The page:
Not all heroes wear their undies on the outside.

 

Sunday Telegraph, 25/04/2010

Bruce Kingsbury was a real estate agent from Melbourne. Keith Botterill was a textile worker from Sydney. They never knew each other but they shared a common bond. They were two ordinary blokes who did extraordinary things.

Bruce joined the army in May 1940 and was shipped off to the Middle East. He was 22. Keith enlisted in August 1941 and was sent to defend Singapore. He was just 17. Six months later he was a prisoner of war.

Keith was captured when Singapore fell to the Japanese. The Japanese military machine was sweeping through Asia, taking Thailand, Borneo, Malaysia and modern day Indonesia before landing in New Guinea. It was the time of our greatest peril.

The Prime Minister John Curtin called our troops home to defend Australia. One of them was Bruce Kingsbury and he would meet the Japanese on the Kokoda Track at a place called Isurava.

It is here that one of the most important battles in Australian history was fought. The Japanese outnumbered the Australians five to one. They used their numbers to out flank the Australians. Our command post was about to be overrun when Bruce put up his hand. He grabbed a machine gun and charged alone into the enemy, killing 30 and pushing the rest back into the jungle.

When he ran out of bullets he lent against a rock to reload his weapon. Then bang - he was struck by a sniper's bullet. In an instant he was gone.

Bruce's actions earned him the first Victoria Cross on Australian territory. His courage halted the Japanese offensive that day and saved the Australians from being overrun. Some have speculated that his actions saved Australia. We will never really know.

Bruce Kingsbury's war ended in a single violent flash. Keith Botterill's would not end so swiftly. For the next three years he was starved and beaten. He was one of more than 2,400 prisoners of war in Sandakan in Borneo. It takes a special kind of hero to survive in a place like this.

In 1945 as the war came to an end they were marched more than 200 kms from Sandakan to Ranau. More than 1,000 began the march. Just over 400 made it to Ranau. Those who couldn't keep up were shot or bayoneted. Historian Lynette Silver tells how those who couldn't go on shook hands with their mates, said goodbye, and waited for the killing squad to arrive.

When war ended the killing didn't. Two weeks after the end of the war the Japanese killed the remaining soldiers. We only know what happened because six Australians escaped. One of those was Keith Botterill.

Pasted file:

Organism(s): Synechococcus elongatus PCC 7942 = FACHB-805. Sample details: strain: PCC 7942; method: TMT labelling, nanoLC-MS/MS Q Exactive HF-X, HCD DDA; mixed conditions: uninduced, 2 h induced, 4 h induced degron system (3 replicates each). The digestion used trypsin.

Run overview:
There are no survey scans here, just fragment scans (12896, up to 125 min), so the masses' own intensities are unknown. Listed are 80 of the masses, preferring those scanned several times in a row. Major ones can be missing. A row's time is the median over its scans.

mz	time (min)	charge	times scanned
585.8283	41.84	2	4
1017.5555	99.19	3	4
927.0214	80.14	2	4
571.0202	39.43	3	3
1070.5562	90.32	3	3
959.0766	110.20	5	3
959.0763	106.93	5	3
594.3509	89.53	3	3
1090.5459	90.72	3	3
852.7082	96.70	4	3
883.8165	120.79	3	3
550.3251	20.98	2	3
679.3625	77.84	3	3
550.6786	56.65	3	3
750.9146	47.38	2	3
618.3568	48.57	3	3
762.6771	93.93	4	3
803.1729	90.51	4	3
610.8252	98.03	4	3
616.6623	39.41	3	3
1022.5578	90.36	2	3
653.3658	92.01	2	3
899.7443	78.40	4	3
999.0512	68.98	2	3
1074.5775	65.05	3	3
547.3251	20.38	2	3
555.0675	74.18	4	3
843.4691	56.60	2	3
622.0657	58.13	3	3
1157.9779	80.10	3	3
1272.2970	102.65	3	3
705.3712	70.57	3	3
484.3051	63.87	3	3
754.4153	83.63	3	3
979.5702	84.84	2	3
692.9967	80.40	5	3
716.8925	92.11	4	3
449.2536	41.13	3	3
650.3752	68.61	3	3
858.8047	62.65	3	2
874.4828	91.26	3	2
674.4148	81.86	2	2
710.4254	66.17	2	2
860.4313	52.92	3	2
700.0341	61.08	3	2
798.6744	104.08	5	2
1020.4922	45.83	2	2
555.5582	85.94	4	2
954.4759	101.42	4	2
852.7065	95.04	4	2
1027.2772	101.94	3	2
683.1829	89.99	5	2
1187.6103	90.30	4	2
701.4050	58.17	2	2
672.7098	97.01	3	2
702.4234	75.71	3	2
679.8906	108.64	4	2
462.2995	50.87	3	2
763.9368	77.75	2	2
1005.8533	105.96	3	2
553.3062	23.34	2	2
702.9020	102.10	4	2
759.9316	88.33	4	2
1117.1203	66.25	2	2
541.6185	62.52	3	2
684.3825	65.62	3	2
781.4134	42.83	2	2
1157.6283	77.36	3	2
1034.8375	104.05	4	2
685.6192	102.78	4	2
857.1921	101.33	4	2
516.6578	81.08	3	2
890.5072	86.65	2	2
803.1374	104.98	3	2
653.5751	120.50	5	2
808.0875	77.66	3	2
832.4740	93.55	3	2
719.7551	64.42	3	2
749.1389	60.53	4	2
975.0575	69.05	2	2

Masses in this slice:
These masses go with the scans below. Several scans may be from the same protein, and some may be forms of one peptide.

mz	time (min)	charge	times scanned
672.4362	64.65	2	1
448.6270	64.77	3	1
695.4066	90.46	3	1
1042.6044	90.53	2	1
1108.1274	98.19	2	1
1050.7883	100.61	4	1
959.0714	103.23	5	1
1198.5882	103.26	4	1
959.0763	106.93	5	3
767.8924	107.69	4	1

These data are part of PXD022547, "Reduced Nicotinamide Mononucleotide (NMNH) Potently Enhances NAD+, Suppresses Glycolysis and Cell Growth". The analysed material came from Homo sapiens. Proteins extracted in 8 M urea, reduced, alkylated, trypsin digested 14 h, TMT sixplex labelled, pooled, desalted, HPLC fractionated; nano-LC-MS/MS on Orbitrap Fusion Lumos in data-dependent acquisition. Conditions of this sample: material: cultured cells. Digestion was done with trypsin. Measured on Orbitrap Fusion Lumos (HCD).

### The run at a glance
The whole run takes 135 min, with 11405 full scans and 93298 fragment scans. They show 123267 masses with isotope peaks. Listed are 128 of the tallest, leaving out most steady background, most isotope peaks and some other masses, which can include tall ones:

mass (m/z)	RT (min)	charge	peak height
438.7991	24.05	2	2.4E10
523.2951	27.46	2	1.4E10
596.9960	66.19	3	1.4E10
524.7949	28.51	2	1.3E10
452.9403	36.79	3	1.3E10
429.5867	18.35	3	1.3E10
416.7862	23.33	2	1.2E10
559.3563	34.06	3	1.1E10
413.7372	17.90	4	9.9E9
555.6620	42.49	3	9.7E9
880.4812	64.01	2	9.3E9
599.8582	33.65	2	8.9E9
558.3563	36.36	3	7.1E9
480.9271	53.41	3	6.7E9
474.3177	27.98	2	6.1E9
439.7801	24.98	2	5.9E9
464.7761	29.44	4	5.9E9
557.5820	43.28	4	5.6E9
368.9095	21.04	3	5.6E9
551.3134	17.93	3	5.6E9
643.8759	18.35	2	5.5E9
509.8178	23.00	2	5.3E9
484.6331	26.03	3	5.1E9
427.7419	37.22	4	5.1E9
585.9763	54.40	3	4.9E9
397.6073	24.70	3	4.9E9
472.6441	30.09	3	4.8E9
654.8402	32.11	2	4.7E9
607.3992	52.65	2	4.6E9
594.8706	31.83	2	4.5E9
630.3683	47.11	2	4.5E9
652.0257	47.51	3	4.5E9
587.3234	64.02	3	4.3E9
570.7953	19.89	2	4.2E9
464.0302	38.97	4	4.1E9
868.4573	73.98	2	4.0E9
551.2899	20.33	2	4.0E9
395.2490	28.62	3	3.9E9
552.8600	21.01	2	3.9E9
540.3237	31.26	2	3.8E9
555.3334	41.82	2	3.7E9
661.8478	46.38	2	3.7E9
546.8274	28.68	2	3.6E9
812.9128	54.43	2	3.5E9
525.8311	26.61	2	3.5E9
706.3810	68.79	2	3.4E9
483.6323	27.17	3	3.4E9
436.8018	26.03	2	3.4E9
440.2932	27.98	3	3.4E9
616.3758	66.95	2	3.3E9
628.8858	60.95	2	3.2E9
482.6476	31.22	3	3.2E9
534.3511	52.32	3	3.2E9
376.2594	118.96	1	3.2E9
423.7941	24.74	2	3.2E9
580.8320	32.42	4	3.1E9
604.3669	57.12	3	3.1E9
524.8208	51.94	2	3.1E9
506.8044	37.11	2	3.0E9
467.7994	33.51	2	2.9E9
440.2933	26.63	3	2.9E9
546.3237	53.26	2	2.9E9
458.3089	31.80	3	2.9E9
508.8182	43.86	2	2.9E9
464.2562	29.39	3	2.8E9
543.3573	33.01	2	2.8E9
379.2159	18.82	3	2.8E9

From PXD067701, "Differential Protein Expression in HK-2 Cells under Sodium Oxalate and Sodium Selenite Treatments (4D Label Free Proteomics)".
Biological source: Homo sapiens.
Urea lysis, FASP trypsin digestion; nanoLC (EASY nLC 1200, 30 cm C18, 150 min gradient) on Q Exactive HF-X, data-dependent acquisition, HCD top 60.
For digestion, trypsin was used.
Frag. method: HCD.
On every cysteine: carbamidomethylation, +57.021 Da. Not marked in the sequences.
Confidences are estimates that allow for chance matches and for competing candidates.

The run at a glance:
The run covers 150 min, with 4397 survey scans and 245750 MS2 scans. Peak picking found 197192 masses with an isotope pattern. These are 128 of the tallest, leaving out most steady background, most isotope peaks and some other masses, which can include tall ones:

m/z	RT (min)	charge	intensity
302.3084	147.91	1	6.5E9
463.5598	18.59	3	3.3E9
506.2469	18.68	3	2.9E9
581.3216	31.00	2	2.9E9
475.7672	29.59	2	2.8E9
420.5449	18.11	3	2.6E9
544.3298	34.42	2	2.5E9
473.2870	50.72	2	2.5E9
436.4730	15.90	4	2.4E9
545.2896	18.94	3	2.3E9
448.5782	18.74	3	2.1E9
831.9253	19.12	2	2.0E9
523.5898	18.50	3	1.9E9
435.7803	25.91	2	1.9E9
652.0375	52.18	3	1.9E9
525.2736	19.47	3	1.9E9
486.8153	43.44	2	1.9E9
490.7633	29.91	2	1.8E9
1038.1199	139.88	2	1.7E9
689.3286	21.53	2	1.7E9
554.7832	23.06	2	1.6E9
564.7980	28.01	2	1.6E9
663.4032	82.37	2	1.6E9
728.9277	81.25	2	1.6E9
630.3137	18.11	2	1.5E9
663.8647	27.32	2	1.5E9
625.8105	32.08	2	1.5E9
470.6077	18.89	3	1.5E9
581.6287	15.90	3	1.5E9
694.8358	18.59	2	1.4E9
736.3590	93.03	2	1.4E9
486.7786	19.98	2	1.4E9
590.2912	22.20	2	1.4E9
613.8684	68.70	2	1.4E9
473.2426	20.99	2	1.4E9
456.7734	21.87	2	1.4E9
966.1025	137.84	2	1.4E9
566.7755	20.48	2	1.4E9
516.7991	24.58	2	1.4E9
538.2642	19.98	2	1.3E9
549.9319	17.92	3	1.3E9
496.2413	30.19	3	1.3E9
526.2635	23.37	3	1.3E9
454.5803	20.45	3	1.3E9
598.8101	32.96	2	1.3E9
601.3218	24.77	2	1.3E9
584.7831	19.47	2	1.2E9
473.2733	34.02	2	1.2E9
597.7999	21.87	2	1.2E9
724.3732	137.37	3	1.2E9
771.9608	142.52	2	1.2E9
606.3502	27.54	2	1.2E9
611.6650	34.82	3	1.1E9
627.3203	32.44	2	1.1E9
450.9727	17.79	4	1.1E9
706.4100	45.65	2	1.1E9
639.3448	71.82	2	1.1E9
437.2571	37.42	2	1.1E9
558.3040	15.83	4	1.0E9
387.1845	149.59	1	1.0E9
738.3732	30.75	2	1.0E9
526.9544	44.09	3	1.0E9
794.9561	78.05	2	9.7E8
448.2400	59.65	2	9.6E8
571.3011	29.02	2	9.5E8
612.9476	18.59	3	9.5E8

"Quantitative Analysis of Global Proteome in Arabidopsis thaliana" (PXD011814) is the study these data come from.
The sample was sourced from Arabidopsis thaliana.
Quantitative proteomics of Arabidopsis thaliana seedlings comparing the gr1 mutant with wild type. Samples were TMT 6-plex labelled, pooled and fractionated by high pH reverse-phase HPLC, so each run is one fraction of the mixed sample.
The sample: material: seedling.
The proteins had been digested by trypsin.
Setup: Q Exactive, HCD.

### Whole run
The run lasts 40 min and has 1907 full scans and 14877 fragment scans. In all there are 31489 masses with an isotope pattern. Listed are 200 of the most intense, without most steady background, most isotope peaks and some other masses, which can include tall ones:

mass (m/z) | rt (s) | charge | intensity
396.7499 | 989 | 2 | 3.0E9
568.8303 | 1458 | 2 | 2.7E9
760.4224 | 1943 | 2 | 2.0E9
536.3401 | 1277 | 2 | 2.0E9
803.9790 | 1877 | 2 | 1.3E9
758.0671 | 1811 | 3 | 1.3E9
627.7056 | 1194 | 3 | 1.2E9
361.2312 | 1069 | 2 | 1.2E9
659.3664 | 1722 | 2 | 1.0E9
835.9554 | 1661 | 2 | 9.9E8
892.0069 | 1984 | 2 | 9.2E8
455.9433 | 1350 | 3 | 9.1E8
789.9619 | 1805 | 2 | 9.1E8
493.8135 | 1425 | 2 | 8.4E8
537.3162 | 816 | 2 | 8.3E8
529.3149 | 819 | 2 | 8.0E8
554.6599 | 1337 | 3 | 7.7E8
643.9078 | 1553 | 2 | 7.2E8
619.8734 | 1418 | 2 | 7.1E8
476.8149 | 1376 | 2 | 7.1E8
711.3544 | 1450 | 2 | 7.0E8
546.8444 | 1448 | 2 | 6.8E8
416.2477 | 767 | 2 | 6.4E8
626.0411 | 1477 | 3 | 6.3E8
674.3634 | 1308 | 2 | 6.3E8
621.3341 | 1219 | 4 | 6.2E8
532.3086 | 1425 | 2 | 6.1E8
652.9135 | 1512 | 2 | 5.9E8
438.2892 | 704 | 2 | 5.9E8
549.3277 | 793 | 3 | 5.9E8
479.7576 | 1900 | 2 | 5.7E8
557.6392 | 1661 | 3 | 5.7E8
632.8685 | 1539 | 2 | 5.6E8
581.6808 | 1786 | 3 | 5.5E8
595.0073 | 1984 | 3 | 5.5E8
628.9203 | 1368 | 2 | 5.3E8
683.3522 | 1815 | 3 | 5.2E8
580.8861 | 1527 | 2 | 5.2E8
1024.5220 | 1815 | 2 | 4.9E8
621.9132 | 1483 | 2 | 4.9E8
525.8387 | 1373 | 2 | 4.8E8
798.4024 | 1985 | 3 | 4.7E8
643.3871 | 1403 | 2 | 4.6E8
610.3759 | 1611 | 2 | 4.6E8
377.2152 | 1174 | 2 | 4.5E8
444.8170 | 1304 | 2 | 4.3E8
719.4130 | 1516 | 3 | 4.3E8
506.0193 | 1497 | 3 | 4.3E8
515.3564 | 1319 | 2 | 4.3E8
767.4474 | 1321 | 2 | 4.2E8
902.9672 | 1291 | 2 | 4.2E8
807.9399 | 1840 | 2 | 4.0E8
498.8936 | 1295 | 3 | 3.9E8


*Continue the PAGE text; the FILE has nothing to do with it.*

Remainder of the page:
There are so many stories like these. Stories of courage and sacrifice. They should be as well known as Simpson and his donkey. But they're not. We have to fix this.

I didn't hear these stories at school. I learnt about Bruce Kingsbury when I walked the Kokoda Track this time last year. It was the hardest thing I have ever done and the most important.

I went with Liberal MP Scott Morrison and young people from the areas we represent - Bankstown and Cronulla. We wanted to prove that if two politicians from different parties can be mates so can people from different backgrounds and religions.

But what began as an effort to bring two communities together after the Cronulla riots became something much more important. We realised we were walking in the footsteps of Australians whose sacrifices are not as well known as they should be.

Men like Bruce Kingsbury believed they were the only thing that stood between an invincible enemy and Australia. And they fought like it. Sandakan was the worst atrocity in Australian military history.

We need to rekindle these stories and tend to them. That's what Anzac Day means to me, and that's why this time next year Scott and I are going to walk in the footsteps of Keith Botterill from Sandakan to Ranau.

When I was a boy my grandfathers were my heroes. They still are. One fought in New Guinea. The other was a prisoner of war. Their names weren't Bruce or Keith, but they were still heroes.

You dont need to go to the movies to see heroes. They are the old man who lives next door. The bloke at the club with the medals on his chest. The men and women still marching today. Say hello and ask them to tell you their story, lest they are lost to us forever. Lest we forget.